Tisch was also asked about the team’s new head coach.

“I think he’s a first-rate guy,” Tisch said. “It’s a little premature, because he’s been great for me and John Mara to deal with and for Jerry to deal with and for his coaches to work with. But until he gets those players in front of him – which is coming up pretty soon – that’s when his job really starts. But I think he’s going to a terrific, terrific head coach. I think he’s going to be a leader, I think he’s going to be accessible to the players. I happen to think that a head coach who’s 38 years old is a good thing, not a bad thing. What he lacks in experience I think makes up for by what he’s got in his brain, in his enthusiasm, in his passion. And he knows the game. He’s just a great communicator. And I love his enthusiasm; I think that has tremendous value.”

A video of Tisch’s remarks is available at Giants.com.

The National Football Post reports that tight end Jerome Cunningham and offensive guard Adam Gettis have signed their exclusive rights free agent tenders. Safety/cornerback Bennett Jackson signed his tender earlier this month. Other exclusive rights free agents who have yet to sign their tenders include running back Orleans Darkwa, wide receiver Myles White, tight end Will Tye, and punter Brad Wing.

Cunningham spent the first five weeks of the 2015 season on the 53-man roster, was waived and signed to the Practice Squad in October, and then re-signed to the 53-man roster in early November. In all, Cunningham played in nine games with three starts, catching eight passes for 59 yards. Cunningham played college football at Southern Connecticut State University from 2009-2012, but remained unsigned until the Giants signed him in August 2014.

The Giants signed Gettis from the Practice Squad of the Oakland Raiders in December 2015 and he was on the active roster for the regular-season finale. Gettis spent two stints on the Giants’ Practice Squad earlier in the 2015 season (September 6 – October 15 and October 21 – November 4) before signing with Oakland. Gettis was originally drafted in the 5th round of the 2012 NFL Draft by the Washington Redskins. The Redskins waived Gettis in August 2014. The Giants signed him off of the Practice Squad of the Pittsburgh Steelers in December 2014.


Jan 152016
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Ben McAdoo, New York Giants (January 15, 2016)

Ben McAdoo – © USA TODAY Sports Images

Ben McAdoo was officially introduced as the new head coach of the New York Giants at press conference on Friday at the Quest Diagnostics Training Center in East Rutherford, New Jersey. McAdoo’s contract is a 4-year deal, running through the 2019 NFL season.

Opening Remarks by Team President/CEO John Mara (Video)
Thank you all for being here this morning. I am very pleased to be here formally to introduce Ben McAdoo, our new head coach. When we started this process about 10 days ago, we started to find a new leader for our football team. We wanted to find somebody who had the intelligence and the determination and the work ethic and the leadership skills to be a successful head coach in the National Football League. We believe we have that in Ben McAdoo.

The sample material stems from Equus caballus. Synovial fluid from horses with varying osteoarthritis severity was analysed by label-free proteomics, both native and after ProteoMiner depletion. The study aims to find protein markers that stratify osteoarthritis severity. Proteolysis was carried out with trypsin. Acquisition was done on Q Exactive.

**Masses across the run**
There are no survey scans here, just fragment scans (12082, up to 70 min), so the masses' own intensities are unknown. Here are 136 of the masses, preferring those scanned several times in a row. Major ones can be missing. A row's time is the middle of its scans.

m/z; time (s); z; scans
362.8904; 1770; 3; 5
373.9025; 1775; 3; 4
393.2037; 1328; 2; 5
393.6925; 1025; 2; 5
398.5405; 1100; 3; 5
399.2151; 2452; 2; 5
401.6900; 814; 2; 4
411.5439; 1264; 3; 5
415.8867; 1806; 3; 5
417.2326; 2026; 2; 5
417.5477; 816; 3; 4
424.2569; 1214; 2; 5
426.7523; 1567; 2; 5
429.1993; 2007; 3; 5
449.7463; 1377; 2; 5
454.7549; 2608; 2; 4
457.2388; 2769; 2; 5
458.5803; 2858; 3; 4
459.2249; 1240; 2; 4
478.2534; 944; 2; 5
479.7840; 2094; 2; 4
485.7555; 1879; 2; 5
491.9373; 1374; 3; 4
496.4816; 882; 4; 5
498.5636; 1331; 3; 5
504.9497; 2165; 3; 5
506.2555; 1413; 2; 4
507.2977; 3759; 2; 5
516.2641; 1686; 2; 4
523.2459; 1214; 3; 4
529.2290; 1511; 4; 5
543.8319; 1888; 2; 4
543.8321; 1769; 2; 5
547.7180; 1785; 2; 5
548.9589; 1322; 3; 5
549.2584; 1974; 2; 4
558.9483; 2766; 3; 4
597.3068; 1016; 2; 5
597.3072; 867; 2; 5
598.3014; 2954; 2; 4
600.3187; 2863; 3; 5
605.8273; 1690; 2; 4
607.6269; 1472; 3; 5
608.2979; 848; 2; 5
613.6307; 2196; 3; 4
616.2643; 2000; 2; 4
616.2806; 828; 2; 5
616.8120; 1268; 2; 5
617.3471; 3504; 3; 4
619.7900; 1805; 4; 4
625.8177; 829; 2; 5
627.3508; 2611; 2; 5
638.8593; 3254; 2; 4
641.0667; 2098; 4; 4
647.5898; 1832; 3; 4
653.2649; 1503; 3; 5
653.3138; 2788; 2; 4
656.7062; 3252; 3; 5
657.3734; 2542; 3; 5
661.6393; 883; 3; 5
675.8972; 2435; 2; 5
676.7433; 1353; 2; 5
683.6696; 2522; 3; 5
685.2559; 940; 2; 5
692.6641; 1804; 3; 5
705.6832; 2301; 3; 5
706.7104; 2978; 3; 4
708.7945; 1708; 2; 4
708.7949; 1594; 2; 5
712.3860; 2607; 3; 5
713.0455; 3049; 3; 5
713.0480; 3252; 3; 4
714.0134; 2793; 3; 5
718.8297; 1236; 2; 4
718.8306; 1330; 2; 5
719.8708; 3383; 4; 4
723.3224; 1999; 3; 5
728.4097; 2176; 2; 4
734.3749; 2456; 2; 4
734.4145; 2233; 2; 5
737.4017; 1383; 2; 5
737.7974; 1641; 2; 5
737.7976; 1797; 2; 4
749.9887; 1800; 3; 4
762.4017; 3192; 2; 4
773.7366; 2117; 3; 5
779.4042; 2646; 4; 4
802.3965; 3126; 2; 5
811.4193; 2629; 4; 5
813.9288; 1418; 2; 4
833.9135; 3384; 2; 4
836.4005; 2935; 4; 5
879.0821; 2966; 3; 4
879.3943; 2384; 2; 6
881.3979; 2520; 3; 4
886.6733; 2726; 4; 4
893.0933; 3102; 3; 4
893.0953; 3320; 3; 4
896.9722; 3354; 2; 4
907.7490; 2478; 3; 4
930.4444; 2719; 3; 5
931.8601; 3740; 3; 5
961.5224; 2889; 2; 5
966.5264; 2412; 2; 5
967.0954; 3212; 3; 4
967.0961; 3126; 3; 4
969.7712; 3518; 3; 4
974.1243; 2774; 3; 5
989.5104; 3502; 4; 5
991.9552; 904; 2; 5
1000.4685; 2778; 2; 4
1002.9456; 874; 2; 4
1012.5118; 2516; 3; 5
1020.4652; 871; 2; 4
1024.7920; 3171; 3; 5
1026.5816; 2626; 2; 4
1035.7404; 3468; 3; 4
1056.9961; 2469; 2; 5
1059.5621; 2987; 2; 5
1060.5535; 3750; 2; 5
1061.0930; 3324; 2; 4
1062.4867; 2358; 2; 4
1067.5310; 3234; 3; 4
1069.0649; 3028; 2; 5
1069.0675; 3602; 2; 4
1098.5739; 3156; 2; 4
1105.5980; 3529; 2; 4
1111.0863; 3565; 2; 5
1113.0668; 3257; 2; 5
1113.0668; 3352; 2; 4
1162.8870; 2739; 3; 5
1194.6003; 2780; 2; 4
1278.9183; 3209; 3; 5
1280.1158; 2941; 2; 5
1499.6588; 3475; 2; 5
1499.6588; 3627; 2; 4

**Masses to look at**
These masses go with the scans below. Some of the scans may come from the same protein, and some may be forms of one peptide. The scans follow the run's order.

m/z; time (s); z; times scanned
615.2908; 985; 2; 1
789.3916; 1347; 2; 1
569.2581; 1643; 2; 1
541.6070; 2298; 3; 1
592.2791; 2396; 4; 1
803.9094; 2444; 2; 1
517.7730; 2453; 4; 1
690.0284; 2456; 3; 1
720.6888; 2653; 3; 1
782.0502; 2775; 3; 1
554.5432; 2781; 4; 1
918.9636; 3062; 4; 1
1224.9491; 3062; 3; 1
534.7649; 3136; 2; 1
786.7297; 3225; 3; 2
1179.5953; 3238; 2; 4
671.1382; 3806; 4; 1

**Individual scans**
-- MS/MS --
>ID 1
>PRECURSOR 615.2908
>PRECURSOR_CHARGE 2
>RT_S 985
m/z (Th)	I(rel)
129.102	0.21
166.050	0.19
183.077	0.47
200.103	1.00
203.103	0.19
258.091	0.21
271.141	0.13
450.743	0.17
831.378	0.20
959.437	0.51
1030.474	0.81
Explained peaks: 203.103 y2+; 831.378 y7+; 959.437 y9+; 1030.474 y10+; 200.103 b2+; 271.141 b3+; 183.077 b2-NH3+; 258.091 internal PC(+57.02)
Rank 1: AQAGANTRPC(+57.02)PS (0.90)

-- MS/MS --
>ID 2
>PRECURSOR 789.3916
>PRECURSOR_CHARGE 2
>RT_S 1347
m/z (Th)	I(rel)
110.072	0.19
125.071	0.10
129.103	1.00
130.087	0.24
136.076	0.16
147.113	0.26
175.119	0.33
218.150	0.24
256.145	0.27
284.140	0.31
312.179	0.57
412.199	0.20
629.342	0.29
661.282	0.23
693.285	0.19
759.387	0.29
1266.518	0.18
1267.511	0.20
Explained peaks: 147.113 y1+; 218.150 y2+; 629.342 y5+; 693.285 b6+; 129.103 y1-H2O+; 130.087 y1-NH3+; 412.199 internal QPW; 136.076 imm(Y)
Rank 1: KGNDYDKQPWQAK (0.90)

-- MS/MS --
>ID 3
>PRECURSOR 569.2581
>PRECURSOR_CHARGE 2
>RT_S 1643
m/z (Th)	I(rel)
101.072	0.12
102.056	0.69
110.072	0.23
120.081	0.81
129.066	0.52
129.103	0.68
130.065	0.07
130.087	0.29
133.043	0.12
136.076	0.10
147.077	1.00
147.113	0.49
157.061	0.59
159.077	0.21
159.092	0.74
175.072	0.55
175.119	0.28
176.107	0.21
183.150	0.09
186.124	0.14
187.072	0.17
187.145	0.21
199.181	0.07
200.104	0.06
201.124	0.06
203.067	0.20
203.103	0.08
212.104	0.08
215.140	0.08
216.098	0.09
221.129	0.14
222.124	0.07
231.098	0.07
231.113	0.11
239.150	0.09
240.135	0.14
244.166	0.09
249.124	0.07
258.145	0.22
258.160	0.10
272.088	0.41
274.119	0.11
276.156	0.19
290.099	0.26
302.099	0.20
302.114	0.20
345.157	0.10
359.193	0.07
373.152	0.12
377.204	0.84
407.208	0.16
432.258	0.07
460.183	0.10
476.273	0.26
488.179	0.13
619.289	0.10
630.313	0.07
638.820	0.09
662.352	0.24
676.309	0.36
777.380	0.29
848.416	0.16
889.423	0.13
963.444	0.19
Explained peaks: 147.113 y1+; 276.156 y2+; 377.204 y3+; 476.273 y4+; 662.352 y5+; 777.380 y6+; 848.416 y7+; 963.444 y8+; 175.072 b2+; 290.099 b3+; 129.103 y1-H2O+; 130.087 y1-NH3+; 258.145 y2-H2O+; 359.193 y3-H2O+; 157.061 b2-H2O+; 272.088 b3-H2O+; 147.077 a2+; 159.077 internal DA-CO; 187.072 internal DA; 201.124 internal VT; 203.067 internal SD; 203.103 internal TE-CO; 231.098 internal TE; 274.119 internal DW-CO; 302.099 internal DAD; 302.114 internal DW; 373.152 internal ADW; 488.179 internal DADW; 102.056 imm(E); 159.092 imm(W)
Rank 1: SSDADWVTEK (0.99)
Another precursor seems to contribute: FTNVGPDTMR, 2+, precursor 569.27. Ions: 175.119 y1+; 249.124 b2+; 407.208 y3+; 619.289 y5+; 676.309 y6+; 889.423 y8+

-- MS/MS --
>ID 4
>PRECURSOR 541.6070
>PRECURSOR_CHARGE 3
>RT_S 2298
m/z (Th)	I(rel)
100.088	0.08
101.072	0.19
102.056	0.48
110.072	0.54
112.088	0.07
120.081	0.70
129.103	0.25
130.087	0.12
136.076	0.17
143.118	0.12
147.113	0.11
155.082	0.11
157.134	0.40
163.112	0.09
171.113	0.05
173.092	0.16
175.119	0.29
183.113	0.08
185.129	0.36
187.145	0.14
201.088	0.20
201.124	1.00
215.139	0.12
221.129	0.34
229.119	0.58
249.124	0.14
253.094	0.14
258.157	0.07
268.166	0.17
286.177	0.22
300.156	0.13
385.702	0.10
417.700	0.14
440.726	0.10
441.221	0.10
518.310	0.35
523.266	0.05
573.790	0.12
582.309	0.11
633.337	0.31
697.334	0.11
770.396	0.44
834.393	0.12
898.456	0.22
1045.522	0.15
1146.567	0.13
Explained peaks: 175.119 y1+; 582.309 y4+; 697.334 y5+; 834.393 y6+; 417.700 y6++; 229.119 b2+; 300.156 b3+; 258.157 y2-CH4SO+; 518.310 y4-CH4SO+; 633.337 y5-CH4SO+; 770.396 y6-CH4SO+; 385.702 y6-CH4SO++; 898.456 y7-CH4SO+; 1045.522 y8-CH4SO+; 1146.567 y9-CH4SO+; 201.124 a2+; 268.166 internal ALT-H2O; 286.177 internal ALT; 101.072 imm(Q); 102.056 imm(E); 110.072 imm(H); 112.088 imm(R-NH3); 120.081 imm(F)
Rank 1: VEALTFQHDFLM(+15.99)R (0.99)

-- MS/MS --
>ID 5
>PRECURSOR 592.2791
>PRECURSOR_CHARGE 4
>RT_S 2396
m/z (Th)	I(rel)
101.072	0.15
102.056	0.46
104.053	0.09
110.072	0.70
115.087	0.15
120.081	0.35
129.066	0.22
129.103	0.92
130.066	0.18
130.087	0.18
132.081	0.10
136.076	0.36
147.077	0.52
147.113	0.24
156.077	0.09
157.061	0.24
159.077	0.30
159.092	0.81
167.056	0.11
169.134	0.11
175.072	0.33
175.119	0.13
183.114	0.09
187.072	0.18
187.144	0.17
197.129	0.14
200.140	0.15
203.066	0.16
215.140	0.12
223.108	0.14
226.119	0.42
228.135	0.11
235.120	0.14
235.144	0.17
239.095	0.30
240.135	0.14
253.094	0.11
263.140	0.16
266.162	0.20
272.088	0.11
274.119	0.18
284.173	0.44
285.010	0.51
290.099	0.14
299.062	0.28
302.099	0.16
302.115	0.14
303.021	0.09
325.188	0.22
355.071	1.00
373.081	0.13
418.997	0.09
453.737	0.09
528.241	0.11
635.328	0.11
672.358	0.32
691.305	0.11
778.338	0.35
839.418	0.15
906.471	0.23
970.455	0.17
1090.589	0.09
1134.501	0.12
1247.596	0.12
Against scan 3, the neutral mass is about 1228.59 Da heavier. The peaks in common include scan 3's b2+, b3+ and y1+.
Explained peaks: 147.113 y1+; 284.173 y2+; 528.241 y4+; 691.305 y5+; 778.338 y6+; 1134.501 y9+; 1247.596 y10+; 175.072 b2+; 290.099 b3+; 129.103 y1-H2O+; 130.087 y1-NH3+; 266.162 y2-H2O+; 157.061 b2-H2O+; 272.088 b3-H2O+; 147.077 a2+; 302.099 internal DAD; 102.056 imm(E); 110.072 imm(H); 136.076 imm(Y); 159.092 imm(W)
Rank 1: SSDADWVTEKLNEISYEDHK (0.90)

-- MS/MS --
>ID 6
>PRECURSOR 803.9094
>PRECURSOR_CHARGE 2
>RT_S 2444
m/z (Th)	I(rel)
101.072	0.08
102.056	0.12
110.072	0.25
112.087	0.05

Jerry Reese and I interviewed six excellent candidates for this position. Contrary to what I’ve read even a few places about this being an uninspiring group, nothing could be further from the truth. We felt all six were excellent and quite frankly I could’ve been happy with any one.

We brought Ben back in this past Wednesday and he sat with Jerry, myself, Steve and John Tisch and at the end of that session, we agreed that he is the man for the job. This is an exciting day for us. It begins a new era of Giants football and I would like to now introduce the man who’s going to lead us into that new era, our new head coach, Ben McAdoo.

Remarks by Head Coach Ben McAdoo (Video)
Thank you all for coming today. I am honored here to stand in front of you as the 17th coach in New York Giants history. I’d like to take the time now to thank the Mara family, the Tisch family and Jerry Reese for this opportunity and I’d also like to thank you for the way you conducted this search; very detailed, very organized and with class as always. Thank you.

There are some excited people back in Southwestern Pennsylvania. A lot of you have done your research, Homer City. My parents, Tim and Tina, I’d like to thank them, my sister, Jody, and my brother, Tim, as well as my in-laws, Dave and Renee. Thank you. I have my two children and my beautiful wife here with me. Could you stand up please? (laughs) My wife, Toni, my daughter, Larkin, seven, and my son, B.J., he’s three. Wouldn’t be here without them.

I’ve been very fortunate in my career there’s been a lot of coaches, a lot of players, a lot of administrators that have taken interest in me and my career. I wouldn’t be here without them and I am going to read you a list of names so bear with me there. Rick Foust, Rob Nymick, Jim Mill, the late Mark Hess, Scott Mossgrove, Paul Schager, Sal Sunseri, Walt Harris, Jim Haslett, Jack Henry, Mike McCarthy and the Green Bay Packer family, Joe Philbin, Aaron Rodgers, Brett Favre, Donald Driver, Donald Lee, Jermichael Finley, Bob and Lynn LaMonte, Mark Schiefelbein, Matt Baldwin, excuse me, Eli Manning and the Giants locker room, Tom Coughlin and the New York Giant family and staff. Thank you.

It’s been a privilege and an honor the last two years to serve under Tom. He’s made a big impact in my life as a coach and as a person and his discipline, punctuality and success are obviously legendary. Thinking of a way to honor Tom, there are so many ways we can do it but I figure the best way would be when I first walked into the building he looked at me and said, ‘don’t mess with the clock.’ (laughs) When you look to the right here, we have our digital clocks they’re all five minutes fast and we’re going to stick with that, that’s TC time, that’s a part of Giants culture now.